How Stanford's marketing chief helped refresh its brand

Even a brand as strong as Stanford can use a refresh.

Last year, the health system and its affiliated medical school became Stanford Medicine to better represent its healthcare delivery, educational and research capabilities, said Michiko Tanabe, chief marketing officer of Palo Alto, Calif.-based Stanford Health Care.

Ms. Tanabe talked to Becker's about that project and other successes — and challenges — of the job leading marketing for one of the nation's most well-known academic health systems.

Question: What recent marketing projects at Stanford Health Care are you most proud of?

Michiko Tanabe: Over the past year, our marketing team has used their immense talents to elevate Stanford Medicine and remain engaged with key communities. They are a mission-driven team and my greatest source of pride.

Their expertise, dedication and energy have made our recent brand refresh astonishingly successful. To formalize Stanford Medicine as our primary brand encompassing our Stanford School of Medicine, Stanford Health Care, Stanford Medicine Children's Health, Stanford Health Care Tri-Valley, and Stanford Medicine Partners, we completed a comprehensive rollout to all of our community members within Stanford Medicine. We followed this milestone with a multimedia advertising campaign and have our sights on continuing it with a national media campaign.

This project alone demonstrates our marketing team's immense strengths and only scratches the surface of their contributions to Stanford Medicine.

Q: What are the most effective digital methods and strategies for marketing Stanford Health Care?

MT: We have found that investing in a targeted SEO [search engine optimization] strategy continuously improves our ability to reach our target audiences with curated, relevant content at precisely the right times.

We also continuously optimize our website to not only be mobile-friendly and responsive but to create an immersive experience. I'm excited for work currently underway to ensure our users have a more customized experience, which we believe will better enable patients and our communities regionally and globally to find the care and information they need at Stanford Health Care.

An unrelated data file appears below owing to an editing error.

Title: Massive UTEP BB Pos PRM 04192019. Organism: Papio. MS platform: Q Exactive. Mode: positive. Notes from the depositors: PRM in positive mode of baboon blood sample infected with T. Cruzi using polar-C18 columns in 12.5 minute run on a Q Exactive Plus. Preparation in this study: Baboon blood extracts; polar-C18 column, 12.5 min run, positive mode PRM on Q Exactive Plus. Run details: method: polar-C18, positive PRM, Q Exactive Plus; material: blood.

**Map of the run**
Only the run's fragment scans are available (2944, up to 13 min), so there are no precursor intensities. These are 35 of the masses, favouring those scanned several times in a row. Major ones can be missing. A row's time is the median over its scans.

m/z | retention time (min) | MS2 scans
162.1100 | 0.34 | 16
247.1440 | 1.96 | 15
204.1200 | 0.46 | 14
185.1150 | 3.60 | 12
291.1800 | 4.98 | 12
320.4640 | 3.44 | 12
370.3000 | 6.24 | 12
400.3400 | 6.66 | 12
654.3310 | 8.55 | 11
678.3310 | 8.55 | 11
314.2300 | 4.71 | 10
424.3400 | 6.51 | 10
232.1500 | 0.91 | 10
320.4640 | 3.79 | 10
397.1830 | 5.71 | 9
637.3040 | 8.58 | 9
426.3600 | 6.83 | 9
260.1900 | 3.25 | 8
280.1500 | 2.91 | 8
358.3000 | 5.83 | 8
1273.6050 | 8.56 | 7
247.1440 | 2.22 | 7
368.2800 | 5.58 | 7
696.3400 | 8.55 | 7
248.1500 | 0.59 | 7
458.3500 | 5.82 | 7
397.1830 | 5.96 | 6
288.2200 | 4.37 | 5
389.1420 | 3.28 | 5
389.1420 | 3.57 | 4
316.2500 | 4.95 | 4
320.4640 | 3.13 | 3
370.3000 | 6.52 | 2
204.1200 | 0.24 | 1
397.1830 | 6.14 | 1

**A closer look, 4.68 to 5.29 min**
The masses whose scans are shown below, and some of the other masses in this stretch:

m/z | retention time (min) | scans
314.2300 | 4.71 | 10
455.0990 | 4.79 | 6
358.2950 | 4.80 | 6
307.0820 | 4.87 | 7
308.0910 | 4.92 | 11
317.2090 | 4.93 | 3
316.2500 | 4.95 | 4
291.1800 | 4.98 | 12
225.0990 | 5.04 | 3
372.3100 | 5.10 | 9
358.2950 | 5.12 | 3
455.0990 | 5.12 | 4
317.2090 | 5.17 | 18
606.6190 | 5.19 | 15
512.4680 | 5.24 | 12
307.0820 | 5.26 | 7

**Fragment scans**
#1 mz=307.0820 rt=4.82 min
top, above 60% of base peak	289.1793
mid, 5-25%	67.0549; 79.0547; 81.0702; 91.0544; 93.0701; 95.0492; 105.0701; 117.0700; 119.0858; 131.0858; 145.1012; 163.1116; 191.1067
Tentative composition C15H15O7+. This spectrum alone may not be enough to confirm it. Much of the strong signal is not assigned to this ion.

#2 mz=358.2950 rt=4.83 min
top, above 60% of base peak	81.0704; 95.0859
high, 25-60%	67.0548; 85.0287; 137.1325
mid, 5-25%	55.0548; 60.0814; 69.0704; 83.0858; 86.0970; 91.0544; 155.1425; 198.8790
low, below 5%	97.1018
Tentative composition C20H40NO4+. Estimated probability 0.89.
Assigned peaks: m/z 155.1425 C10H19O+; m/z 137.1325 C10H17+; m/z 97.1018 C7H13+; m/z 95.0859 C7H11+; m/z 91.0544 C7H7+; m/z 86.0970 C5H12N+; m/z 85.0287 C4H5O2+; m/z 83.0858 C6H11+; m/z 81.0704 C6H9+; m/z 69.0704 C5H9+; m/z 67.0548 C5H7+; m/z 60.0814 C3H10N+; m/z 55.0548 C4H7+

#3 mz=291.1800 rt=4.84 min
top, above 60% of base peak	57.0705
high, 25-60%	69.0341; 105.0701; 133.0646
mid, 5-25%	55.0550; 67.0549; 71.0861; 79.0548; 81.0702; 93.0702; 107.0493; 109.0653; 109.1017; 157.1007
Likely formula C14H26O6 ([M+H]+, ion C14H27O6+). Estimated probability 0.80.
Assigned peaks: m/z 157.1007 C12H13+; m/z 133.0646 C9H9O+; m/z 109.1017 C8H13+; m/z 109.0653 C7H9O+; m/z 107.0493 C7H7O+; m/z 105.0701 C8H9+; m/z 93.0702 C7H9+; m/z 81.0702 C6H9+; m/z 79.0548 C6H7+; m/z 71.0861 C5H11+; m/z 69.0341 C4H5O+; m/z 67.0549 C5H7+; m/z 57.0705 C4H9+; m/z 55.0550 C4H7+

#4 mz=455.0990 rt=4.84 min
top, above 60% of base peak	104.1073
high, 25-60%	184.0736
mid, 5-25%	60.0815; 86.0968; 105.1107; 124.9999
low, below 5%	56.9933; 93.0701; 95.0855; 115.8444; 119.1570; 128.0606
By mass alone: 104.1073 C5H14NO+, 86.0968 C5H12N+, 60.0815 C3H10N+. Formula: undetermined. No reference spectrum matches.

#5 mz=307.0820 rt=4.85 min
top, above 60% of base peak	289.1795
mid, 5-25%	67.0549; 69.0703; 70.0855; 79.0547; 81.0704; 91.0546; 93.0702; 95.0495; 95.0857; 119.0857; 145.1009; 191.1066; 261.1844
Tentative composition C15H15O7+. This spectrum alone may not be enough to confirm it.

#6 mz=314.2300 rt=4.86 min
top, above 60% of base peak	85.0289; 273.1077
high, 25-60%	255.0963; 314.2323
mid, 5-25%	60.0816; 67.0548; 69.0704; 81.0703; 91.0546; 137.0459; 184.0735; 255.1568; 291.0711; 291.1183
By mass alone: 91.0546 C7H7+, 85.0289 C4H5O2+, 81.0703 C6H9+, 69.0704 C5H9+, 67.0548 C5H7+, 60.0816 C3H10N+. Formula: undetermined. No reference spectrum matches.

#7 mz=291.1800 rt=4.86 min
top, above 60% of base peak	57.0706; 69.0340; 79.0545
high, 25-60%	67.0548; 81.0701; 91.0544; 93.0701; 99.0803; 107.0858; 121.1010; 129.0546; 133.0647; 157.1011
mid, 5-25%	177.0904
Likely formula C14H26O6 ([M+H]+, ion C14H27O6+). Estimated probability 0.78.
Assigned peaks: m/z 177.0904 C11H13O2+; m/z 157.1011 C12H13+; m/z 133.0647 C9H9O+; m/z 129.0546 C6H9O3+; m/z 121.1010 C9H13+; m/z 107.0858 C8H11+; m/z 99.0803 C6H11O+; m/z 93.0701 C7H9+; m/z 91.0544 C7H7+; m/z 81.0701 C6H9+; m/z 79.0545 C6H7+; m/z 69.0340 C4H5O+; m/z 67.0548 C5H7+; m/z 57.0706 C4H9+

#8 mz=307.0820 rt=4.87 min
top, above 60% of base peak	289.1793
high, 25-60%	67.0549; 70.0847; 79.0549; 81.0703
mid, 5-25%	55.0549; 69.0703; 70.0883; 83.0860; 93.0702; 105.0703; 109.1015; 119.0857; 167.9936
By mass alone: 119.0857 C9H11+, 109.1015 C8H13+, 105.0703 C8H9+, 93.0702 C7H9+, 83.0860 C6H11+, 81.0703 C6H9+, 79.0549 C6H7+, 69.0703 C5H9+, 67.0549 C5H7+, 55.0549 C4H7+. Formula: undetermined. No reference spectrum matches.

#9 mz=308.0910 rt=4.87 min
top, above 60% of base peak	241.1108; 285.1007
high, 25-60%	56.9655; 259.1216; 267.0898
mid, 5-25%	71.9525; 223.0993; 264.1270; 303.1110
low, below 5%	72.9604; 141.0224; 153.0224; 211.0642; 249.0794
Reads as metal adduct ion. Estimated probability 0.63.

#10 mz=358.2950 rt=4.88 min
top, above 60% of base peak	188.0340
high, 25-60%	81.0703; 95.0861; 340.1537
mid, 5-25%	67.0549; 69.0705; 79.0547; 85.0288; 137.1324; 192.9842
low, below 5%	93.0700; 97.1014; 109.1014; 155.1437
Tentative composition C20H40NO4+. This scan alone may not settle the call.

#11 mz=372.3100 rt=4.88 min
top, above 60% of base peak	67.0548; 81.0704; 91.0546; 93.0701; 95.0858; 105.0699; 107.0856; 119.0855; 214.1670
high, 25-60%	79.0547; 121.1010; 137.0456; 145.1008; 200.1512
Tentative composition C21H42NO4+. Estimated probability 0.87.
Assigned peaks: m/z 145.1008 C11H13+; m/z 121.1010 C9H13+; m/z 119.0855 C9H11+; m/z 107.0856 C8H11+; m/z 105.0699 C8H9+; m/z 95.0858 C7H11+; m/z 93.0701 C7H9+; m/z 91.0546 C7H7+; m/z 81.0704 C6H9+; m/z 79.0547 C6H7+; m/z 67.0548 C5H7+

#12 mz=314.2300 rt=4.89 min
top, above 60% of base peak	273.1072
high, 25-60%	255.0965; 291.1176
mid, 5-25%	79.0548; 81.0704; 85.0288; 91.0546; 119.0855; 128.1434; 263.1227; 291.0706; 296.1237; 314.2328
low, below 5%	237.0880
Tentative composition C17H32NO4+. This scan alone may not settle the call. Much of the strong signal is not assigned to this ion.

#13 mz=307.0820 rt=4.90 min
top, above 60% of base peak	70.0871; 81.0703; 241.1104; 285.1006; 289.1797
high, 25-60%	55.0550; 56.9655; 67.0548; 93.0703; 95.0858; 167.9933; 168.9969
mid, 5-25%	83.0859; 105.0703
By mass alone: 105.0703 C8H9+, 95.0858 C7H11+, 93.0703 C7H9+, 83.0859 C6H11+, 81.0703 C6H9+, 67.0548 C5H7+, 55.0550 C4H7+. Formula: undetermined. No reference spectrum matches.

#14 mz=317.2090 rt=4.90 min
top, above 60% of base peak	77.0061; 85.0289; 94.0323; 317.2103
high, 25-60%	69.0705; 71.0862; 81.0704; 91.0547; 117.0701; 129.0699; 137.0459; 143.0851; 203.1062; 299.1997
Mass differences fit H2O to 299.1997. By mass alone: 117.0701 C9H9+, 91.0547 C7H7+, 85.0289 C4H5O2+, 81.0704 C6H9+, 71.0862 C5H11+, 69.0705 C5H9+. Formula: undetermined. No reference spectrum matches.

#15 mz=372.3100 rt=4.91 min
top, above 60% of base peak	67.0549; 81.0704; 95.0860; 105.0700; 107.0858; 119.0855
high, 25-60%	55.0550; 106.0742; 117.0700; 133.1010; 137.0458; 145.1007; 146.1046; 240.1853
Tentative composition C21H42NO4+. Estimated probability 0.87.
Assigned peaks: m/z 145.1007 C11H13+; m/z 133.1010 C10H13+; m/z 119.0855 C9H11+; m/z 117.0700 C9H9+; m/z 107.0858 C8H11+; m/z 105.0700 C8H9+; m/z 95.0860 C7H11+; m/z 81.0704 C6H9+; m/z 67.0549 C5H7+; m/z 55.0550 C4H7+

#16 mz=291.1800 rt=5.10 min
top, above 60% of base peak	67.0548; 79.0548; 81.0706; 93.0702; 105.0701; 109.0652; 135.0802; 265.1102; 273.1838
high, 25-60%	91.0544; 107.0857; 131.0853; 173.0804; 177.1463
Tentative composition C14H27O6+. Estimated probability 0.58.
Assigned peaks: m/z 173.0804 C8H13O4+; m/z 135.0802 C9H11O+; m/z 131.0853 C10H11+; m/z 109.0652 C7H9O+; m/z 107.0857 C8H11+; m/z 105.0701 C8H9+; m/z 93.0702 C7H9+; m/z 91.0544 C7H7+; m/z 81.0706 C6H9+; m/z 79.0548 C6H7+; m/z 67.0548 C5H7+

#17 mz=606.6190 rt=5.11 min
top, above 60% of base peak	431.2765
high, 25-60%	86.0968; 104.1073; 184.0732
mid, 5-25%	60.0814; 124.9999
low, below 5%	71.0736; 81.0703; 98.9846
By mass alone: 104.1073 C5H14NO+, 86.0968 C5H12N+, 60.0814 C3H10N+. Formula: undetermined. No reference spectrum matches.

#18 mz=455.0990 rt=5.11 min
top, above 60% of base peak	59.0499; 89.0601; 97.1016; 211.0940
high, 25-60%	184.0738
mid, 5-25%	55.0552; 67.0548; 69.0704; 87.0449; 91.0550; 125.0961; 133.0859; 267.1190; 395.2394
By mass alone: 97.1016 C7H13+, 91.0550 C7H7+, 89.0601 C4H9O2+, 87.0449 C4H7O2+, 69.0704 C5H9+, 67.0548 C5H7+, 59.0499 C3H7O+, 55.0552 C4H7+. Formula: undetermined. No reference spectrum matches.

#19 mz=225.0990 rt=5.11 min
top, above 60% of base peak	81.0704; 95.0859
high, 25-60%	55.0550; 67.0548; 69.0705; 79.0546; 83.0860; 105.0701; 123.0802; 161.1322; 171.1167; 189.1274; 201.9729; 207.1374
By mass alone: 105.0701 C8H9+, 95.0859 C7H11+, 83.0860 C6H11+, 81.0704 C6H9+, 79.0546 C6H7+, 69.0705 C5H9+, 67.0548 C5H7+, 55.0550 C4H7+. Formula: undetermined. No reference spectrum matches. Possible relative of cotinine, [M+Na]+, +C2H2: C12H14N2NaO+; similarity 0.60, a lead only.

Q: What are the biggest challenges that hospital and health system chief marketing officers face today?

MT: A major challenge that my team and I navigate daily, and I'm sure many of my colleagues feel similarly, is keeping pace with rapidly evolving market conditions and emerging technologies and platforms.

As marketing leaders, we overcome these headwinds by encouraging our teams to be forward-thinking, instilling a culture of agility and adaptability, and providing the freedom to experiment and potentially fall short of expectations.

Another challenge pertains to health equity. As it has rightfully emerged as a strategic imperative for health systems, marketing teams have had to respond. Yet, we cannot make significant change with one-off campaigns. We, as health system leaders, have a responsibility to work with others to identify how we can embed inclusion, diversity, and health equity into our organization's DNA. Only then will we have intentional and authentic practices within our health systems and impactful outcomes in our marketing.

Q: What is the biggest misconception about hospital and health system marketing?

MT: I see two areas where there is a lack of clarity around our roles as marketers. There seems to be a widespread misconception around the differences between marketing and corporate communications (public affairs) and the interconnectedness of earned, owned and paid media.

As marketers, we recognize that content does not work in isolation. It only thrives in a complimentary ecosystem that informs and then boosts and amplifies. Yet many of those outside of marketing are familiar only with individual tactics and not around the comprehensive strategies we deploy.

At Stanford Medicine, I'm fortunate to have colleagues actively invested in learning more about what our marketing team does and when to defer to our expertise. Maintaining this mutual understanding is critical.

Q: Where do you see hospital and health system marketing going next?

MT: Given the rapid rate of change and the proliferation of media channels, marketing must shift from a linear process to a more fluid system that leverages internal talent and outside resources. More and more, customers expect greater speeds and personalization. Matching our marketing outputs with these expectations requires new ways of thinking and greater coordination. An interconnected marketing ecosystem must constantly strive to become more agile, scalable, and deliver a more consistent and immersive customer experience.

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